|Directed by:||Roger Mitchell|
|Written by:||Chap Taylor, Michael Tolkin|
|Starring:||Ben Affleck, Samuel L. Jackson, Sydney Pollock, Toni Collette, Kim Stuanton|
|Released:||November 21, 2002|
By what measures do we judge ourselves? A character in Changing Lanes justifies a wrong action but saying that he does more good than harm in this world. This is just one theory and everyone has differing standards of ethics and morals to guide their actions. The judicial system defines guidelines by which we live but no situation is ever same and essentially, it all comes down to subjective judgement as to what is right and wrong.
Two men in separate vehicles have an accident on a freeway. Neither men have a scratch on them but one of the cars won’t start. Both men are running late for important meetings at the courthouse. One is a lawyer (Affleck) who has documents which must be immediately lodged – they will give his firm control over $107m worth of assets left by a late client. The other is an alcoholic father (Jackson), who must appear to fight for custody of his children.
The father asks for five minutes so they can exchange insurance details. The lawyer apologises, pulls out his briefcase and offers to write a blank cheque for any damages. The father refuses and wants to do things by the book. The lawyer now must make a decision. What’s more important – staying five minutes to exchange details or getting back in his car to get the important documents lodged on time? He chose the later. He jumps back his car whilst the father shouts at him for a lift. “Better luck next time” the lawyer replies with.
What would you do in the same situation? Where the line between right and wrong is positioned depends on who you are. Some would think the lawyer made the correct decision and some would think otherwise. His job was on the line. How was he to know the father had an equally important engagement to be at?
The father misses his hearing and loses custody of the children. The lawyer makes his appointment on time but realises he doesn’t have the lodging documents – he left them at the accident! Now the father has the documents and when the lawyer makes an effort to contact him, he knows they must be important to him. The balance of power has shifted. It’s now time for the father to make a decision – does he give the file back or not? It’s a cat and mouse game from here with control swaying back and forth between them.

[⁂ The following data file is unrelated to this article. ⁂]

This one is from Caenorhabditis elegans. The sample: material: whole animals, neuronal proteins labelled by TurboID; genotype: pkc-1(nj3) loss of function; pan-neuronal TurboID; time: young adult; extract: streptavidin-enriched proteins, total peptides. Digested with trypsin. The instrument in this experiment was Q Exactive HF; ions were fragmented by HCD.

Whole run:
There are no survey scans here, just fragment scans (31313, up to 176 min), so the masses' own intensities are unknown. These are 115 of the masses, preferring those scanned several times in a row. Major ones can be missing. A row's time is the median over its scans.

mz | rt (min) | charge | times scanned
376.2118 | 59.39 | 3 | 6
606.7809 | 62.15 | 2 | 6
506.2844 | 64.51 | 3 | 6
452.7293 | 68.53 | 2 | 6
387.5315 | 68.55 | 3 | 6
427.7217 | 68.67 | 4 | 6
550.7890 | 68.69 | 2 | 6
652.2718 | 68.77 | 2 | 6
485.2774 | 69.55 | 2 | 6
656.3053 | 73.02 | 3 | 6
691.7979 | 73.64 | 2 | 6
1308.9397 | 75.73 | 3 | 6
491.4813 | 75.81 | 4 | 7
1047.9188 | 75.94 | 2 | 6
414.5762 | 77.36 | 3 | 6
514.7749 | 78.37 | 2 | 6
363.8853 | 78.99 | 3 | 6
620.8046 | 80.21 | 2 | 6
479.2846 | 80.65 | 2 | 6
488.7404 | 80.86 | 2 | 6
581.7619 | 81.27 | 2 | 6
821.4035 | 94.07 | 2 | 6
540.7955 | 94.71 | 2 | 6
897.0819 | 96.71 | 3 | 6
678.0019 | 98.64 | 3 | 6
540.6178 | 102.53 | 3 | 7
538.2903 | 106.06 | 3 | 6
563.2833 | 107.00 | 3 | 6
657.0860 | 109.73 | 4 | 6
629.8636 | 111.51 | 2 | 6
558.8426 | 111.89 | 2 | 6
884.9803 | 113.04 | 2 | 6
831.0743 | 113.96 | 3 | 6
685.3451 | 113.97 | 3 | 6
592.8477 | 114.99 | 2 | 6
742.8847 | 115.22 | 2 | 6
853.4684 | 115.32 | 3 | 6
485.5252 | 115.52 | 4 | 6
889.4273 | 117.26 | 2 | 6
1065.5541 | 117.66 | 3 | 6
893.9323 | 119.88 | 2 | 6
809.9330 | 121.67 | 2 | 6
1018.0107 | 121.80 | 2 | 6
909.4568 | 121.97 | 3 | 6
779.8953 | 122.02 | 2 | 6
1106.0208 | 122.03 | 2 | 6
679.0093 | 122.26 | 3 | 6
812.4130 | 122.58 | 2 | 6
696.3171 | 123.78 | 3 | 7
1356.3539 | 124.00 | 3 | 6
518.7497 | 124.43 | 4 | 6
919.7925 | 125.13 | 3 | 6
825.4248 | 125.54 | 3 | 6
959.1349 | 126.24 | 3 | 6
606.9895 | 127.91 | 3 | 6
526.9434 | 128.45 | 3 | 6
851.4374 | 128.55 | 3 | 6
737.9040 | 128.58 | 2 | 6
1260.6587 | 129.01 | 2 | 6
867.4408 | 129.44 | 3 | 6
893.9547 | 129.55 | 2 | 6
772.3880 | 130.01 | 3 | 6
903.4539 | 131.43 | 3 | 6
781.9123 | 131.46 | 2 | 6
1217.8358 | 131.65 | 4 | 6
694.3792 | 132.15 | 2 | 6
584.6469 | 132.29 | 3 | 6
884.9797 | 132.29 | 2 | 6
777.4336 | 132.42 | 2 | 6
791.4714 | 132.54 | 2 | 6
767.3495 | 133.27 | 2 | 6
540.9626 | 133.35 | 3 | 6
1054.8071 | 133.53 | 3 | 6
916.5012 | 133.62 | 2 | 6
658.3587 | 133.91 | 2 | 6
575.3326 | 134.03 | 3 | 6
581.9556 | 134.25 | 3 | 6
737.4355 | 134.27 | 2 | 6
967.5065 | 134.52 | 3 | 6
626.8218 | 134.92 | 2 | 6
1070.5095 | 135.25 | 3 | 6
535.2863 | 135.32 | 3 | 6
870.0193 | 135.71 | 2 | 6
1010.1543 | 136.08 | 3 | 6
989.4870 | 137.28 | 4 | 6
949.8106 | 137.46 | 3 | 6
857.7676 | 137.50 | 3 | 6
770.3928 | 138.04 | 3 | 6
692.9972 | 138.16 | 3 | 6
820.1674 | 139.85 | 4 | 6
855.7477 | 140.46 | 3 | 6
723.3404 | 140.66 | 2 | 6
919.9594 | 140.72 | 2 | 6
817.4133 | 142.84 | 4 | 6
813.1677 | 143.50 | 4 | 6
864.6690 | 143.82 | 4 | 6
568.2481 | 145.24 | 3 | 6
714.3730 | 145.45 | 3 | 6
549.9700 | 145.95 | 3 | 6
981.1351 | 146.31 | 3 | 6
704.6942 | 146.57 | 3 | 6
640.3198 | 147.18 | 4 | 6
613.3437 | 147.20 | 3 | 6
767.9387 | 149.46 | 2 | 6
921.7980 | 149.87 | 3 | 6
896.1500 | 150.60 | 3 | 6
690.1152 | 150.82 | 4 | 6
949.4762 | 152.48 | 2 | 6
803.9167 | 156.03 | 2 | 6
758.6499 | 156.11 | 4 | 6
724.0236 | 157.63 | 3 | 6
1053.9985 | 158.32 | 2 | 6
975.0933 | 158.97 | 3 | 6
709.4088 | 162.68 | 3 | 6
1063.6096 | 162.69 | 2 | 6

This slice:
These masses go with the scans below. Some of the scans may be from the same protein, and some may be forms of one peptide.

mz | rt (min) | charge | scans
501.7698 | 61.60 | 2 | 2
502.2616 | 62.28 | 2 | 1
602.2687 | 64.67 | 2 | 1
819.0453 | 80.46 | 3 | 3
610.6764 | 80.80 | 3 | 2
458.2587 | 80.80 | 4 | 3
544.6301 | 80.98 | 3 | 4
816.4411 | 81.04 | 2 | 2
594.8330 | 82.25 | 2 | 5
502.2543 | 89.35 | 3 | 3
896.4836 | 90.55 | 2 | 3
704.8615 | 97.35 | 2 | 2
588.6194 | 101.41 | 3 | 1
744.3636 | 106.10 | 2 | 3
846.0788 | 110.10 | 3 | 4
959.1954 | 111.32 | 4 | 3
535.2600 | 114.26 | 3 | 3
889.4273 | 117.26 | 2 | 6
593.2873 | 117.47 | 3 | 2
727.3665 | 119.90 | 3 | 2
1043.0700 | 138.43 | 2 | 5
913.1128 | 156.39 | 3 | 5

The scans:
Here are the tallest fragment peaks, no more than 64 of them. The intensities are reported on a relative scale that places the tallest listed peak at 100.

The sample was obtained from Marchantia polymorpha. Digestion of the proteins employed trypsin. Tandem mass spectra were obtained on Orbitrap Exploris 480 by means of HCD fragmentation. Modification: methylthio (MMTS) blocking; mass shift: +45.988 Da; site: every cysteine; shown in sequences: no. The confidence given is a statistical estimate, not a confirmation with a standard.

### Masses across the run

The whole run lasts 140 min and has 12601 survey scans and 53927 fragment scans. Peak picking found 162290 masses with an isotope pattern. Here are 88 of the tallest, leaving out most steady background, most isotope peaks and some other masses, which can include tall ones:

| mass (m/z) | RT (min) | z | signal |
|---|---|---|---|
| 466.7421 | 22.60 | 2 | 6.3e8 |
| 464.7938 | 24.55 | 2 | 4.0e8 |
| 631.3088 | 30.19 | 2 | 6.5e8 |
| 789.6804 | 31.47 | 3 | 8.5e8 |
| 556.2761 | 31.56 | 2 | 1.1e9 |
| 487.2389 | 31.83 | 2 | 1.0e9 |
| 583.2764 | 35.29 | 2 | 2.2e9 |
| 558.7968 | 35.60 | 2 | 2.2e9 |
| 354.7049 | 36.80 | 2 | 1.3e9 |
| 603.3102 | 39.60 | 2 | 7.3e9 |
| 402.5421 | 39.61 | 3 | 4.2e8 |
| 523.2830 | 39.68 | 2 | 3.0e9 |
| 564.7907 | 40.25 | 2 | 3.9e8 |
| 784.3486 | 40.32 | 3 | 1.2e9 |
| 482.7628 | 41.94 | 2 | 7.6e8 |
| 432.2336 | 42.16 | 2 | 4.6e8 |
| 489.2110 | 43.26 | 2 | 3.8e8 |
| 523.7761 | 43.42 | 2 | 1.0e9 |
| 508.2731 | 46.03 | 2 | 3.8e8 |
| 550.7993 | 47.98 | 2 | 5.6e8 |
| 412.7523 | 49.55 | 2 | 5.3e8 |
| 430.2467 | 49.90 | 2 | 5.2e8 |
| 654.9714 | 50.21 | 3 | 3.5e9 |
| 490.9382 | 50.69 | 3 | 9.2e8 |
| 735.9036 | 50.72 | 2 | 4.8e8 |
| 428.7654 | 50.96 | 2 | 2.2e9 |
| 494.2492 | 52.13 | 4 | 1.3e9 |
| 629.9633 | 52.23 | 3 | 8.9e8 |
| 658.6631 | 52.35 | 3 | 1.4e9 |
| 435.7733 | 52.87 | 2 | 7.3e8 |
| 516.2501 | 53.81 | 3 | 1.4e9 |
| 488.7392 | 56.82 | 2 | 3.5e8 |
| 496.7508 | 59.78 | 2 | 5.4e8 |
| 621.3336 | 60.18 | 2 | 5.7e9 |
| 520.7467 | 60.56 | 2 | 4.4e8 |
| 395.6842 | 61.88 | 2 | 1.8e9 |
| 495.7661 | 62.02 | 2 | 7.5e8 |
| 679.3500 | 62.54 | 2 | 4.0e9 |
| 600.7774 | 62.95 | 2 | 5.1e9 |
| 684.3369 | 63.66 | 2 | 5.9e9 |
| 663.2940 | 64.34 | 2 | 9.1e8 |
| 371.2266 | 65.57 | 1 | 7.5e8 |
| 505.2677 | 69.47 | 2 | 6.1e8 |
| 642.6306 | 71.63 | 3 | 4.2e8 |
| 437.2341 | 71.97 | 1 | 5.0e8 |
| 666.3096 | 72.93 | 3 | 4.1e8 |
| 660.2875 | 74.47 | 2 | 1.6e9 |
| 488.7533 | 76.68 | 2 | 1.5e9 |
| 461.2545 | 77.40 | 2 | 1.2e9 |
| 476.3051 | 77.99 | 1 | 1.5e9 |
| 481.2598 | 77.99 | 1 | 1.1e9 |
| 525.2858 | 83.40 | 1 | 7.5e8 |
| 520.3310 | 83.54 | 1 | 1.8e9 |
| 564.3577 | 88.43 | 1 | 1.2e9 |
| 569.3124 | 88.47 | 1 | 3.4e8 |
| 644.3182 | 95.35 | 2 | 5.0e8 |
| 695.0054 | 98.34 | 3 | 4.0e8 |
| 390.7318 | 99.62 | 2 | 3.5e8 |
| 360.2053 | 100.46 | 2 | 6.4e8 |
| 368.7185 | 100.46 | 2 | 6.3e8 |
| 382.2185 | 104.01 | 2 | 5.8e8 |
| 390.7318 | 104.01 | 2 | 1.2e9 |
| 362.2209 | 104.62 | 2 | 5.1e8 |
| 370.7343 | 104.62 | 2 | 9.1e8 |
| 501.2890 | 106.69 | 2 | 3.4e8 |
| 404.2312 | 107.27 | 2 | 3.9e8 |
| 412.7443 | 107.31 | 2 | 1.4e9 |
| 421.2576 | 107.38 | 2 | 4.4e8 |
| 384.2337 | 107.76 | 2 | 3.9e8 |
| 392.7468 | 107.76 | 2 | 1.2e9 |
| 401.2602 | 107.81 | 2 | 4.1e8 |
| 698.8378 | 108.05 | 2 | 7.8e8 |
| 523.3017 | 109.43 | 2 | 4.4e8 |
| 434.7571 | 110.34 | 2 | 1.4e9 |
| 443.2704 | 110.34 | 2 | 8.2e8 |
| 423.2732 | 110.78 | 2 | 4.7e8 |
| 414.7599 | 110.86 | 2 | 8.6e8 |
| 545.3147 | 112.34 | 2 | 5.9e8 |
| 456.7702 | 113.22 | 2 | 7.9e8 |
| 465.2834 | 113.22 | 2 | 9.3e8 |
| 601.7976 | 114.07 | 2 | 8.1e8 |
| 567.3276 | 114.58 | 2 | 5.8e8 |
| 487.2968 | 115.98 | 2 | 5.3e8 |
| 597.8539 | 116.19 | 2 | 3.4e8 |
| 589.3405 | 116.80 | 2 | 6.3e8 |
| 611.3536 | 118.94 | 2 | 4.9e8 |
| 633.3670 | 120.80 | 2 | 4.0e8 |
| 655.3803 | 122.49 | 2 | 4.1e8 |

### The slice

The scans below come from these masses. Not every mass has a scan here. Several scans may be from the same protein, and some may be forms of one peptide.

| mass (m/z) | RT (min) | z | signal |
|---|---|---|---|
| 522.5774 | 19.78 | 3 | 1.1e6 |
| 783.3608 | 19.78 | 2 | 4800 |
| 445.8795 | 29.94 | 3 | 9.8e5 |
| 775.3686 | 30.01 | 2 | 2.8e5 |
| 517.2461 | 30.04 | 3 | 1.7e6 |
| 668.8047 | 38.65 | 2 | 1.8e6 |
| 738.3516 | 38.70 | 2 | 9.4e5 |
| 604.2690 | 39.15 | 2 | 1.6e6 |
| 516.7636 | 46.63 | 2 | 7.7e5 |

This is the essence of Changing Lanes. It’s a sequence of events where characters are forced to weigh up alternatives in on-the-spot situations and make snap decisions. They often don’t know all the facts, nor have the time and patience to seek them out. Consequently, decisions they believed to be right, later become wrong. But this is what life can be all about.
When you get to the end, you’ll know a lot more about these characters. The finale may seem to wrap things up by having both parties discover the error of their ways but have they actually learnt anything? It’s open to interpretation. Such thought provoking subject material is an oddity these days so congrats to screenwriter. There are a few little anomalies in the script I’d like to look into - events that seem to extend the margin of plausibility beyond its limits. It may not be perfect, but the message still gets across.
It’s been six months since its American release but finally the distributors have found a slot in the Australian schedule for this aptly titled film. So if you are changing lanes, make sure it’s into the one that’ll get you fastest to this movie. And if you don’t see it? Well that would be a wrong decision. Wouldn’t it???